STUTTGART, Germany — The two-star general in charge of U.S. Marines in Europe and Africa is under investigation for allegations that he used a racial slur during a recent training event with his troops, the Corps said Friday.
“We are aware of the allegations,” said Capt. Joseph Butterfield, a Marine Corps spokesman. “The Marine Corps takes all allegations of misconduct seriously, regardless of rank, and appropriate actions will be taken if the allegations are substantiated.”
The Marine Corps confirmation came in response to questions from Stars and Stripes about whether Maj. Gen. Stephen Neary, who commands Marine Corps Forces Europe and Africa, used a derogatory term for Blacks in the presence of other Marines.
“When allegations are made against a Marine, each Marine is afforded due process,” Butterfield said. “There is no additional information available at this time pending the conclusion of the investigation.”
Multiple Marines in the Stuttgart area, where MAFOREUR is based, brought the matter to the attention of Stars and Stripes after talk of the incident swirled throughout the headquarters during the past week.
The Marine Corps did not go into detail about the nature of the incident, but did not deny the accusation against Neary is he used a racial slur. Neary remains in command, Butterfield said.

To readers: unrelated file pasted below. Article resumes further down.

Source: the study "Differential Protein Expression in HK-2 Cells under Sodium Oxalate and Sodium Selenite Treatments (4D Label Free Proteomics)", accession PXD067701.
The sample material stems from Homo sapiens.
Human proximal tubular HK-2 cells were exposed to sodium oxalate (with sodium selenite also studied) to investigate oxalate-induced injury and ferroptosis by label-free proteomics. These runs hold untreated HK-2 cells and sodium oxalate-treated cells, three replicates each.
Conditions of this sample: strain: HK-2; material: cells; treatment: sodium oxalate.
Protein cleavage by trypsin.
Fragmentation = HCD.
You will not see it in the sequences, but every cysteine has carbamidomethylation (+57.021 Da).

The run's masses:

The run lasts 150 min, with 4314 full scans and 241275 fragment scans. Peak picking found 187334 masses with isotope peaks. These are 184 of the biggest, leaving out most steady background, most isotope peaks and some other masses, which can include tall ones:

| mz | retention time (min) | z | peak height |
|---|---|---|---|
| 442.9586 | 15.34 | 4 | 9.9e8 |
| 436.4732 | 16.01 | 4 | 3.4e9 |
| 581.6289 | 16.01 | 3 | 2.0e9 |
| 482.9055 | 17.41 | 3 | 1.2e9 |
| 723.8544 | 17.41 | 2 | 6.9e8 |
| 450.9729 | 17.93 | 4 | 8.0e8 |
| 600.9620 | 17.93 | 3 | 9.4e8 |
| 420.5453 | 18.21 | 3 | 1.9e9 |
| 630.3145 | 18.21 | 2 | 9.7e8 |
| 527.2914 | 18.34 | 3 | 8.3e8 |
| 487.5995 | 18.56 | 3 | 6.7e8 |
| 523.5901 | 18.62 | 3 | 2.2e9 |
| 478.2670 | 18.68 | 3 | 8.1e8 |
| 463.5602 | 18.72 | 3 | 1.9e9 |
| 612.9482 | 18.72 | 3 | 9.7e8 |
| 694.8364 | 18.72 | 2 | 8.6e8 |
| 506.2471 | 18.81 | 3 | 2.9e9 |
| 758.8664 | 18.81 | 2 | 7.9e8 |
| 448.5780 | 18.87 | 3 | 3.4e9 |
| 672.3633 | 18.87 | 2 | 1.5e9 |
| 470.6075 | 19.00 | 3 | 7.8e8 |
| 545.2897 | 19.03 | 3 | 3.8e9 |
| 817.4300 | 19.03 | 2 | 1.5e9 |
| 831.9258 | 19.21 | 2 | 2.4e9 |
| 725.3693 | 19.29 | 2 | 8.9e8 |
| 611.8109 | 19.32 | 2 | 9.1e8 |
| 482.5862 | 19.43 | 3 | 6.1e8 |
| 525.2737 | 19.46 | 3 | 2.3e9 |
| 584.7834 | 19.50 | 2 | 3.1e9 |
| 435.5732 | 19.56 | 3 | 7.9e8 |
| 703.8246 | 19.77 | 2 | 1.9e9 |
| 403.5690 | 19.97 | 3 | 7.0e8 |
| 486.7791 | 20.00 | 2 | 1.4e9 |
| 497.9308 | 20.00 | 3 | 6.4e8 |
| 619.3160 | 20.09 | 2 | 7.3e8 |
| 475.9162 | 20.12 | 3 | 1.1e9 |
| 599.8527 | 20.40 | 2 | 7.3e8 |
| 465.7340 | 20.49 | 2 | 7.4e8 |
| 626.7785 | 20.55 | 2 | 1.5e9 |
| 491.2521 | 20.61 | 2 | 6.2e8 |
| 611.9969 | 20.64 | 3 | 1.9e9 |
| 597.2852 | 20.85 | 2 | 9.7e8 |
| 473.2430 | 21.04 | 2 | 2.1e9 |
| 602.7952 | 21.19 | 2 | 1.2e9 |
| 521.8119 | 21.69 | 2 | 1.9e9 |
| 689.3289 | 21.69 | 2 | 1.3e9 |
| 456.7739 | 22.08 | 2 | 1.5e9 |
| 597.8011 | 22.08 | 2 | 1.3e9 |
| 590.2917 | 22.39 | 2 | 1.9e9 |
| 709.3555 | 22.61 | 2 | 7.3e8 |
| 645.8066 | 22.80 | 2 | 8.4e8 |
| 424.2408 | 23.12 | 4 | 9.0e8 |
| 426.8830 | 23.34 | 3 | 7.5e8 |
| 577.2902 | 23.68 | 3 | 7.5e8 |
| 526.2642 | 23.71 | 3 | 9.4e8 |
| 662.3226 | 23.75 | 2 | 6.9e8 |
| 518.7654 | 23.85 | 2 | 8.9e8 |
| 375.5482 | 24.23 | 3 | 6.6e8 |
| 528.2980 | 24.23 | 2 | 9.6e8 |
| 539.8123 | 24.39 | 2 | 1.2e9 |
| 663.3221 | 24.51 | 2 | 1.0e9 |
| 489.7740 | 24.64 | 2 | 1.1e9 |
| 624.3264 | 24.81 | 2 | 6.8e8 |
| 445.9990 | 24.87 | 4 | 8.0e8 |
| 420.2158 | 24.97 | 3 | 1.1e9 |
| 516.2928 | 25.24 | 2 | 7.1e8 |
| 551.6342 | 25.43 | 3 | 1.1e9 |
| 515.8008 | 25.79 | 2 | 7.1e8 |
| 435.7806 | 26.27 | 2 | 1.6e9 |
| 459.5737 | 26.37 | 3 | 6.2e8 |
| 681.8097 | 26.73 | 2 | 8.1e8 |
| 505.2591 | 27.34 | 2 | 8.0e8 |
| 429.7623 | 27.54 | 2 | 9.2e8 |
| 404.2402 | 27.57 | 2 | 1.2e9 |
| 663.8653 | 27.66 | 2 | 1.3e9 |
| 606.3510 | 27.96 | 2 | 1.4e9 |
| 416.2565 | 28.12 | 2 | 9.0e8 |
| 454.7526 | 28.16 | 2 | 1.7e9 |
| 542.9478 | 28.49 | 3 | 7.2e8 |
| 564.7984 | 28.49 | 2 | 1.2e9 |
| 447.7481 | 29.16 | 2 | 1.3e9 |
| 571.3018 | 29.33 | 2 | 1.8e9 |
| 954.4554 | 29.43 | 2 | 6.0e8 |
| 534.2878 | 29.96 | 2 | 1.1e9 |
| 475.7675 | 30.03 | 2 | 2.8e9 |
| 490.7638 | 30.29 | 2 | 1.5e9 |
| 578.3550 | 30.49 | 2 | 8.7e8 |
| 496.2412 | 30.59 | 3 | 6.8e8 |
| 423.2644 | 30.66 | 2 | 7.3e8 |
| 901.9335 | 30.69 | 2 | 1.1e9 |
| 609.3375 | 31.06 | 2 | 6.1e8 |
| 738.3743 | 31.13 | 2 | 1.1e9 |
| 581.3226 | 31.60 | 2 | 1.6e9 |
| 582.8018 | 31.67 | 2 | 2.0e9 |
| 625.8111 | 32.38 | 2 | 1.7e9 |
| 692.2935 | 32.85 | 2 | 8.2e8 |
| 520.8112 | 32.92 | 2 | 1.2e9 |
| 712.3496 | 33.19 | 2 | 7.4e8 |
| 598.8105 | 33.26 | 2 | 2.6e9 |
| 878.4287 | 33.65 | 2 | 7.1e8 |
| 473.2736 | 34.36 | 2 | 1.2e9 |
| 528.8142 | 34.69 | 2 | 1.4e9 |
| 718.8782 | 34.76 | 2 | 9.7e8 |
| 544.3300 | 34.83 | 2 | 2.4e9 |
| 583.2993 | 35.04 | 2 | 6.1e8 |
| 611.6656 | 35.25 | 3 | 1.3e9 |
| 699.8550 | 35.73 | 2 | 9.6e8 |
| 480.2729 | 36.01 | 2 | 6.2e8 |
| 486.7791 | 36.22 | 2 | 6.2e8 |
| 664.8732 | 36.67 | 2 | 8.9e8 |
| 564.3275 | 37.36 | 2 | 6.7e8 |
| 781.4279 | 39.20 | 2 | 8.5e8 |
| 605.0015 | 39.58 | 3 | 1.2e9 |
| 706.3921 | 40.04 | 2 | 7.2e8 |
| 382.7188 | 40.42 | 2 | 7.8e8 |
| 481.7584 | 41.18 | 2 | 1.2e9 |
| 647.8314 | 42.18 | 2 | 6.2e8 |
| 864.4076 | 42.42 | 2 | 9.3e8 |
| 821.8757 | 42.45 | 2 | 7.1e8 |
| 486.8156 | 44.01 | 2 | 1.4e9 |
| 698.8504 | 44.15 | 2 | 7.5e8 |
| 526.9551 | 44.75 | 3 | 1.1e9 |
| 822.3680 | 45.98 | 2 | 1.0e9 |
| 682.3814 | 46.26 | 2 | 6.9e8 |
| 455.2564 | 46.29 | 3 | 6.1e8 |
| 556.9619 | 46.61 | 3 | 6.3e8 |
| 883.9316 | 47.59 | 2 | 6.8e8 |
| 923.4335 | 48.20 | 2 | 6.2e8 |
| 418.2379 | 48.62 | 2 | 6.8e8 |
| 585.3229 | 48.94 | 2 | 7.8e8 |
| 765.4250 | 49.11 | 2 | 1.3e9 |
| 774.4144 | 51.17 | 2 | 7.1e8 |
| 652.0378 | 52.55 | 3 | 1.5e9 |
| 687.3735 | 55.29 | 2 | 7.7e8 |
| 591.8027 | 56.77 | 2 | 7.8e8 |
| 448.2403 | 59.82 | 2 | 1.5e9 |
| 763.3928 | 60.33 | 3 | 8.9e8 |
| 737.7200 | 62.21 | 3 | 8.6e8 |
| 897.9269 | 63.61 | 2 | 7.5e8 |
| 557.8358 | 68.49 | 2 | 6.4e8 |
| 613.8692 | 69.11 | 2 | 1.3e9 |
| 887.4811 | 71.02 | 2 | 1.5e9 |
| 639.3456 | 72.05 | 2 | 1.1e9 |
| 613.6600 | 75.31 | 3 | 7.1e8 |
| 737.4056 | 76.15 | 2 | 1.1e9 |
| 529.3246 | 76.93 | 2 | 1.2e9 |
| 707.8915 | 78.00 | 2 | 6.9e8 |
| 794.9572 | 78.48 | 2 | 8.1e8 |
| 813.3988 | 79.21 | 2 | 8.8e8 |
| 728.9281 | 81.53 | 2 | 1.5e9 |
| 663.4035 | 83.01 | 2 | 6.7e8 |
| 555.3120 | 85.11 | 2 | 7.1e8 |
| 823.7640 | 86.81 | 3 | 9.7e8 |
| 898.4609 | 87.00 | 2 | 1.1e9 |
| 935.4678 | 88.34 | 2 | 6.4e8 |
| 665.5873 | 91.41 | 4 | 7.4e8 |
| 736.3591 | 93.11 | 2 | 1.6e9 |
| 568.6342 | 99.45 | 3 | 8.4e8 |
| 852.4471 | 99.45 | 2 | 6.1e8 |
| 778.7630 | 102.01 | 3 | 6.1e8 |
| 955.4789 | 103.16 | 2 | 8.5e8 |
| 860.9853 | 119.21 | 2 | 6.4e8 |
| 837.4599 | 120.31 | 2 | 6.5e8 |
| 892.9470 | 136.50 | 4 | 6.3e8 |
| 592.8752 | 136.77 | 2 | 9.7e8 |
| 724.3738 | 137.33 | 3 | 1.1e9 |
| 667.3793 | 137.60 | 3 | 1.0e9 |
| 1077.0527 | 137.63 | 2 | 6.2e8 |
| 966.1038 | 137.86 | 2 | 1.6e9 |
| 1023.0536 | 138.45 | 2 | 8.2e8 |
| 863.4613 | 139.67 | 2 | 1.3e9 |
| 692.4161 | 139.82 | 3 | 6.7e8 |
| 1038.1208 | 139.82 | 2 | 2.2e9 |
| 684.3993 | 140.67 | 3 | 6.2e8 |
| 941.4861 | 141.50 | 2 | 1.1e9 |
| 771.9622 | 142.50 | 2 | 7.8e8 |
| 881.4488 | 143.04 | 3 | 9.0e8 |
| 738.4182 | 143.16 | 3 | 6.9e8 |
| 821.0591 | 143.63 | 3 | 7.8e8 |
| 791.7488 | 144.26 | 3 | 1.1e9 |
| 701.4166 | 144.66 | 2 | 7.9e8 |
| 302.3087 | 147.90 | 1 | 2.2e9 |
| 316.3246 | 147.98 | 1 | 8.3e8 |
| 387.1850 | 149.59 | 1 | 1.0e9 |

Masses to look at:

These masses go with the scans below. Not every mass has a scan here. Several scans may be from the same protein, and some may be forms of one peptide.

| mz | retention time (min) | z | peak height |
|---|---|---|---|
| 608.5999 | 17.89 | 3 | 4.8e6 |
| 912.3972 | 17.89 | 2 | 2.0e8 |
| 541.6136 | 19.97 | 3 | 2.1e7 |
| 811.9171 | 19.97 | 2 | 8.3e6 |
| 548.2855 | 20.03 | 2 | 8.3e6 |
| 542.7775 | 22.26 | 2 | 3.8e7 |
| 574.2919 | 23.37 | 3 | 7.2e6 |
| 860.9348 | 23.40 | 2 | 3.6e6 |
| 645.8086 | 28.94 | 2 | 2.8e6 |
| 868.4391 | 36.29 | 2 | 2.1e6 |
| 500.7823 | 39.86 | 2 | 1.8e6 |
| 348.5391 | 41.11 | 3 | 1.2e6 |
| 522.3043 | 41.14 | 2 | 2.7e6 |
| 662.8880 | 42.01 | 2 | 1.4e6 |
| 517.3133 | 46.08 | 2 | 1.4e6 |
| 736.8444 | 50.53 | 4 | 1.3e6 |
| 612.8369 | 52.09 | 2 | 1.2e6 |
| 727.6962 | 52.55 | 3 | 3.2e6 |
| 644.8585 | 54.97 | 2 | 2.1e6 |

The allegations come at a time of racial unrest in the United States, where high-profile police brutality cases have sparked massive protests in U.S cities in recent months. That racial tension also has prompted internal reflection in the military, which has faced questions about a lack of diversity in its senior ranks and unfair treatment of minority troops in the military criminal justice system.
The Marines specifically came under scrutiny in August when The New York Times spotlighted the Corps’ lack of diversity in top leadership positions with a story called “The Few, the Proud, the White.” Of the Marines’ 82 generals, there are six Black one-star generals and one two-star general, The Times reported.
In an effort to deal with racial tensions, Gen. David Berger, the commandant of the Marine Corps, ordered in April that all Confederate battle flags be removed from its bases. And in June as protests spread across the country in support of the Black Lives Matter movement, Berger issued a statement to Marines that prejudice, “direct or indirect, intentional or unintentional,” would not be tolerated.
“Current events are a stark reminder that it is not enough for us to remove symbols that cause division — rather, we also must strive to eliminate division itself. The trust Marines place in one another on a daily basis demands this,” Berger said.
Neary, who assumed command of Marine Corps Forces Europe and Africa in July, previously served as deputy commander of the II Marine Expeditionary Force at Camp Lejeune, N.C. As a battalion commander, he led Marines during Operation Iraqi Freedom in Fallujah and Ramadi.
The Boston native was commissioned as a second lieutenant in 1988 after graduating from Virginia Military Institute. A request to the Marines for comment from Neary went unanswered.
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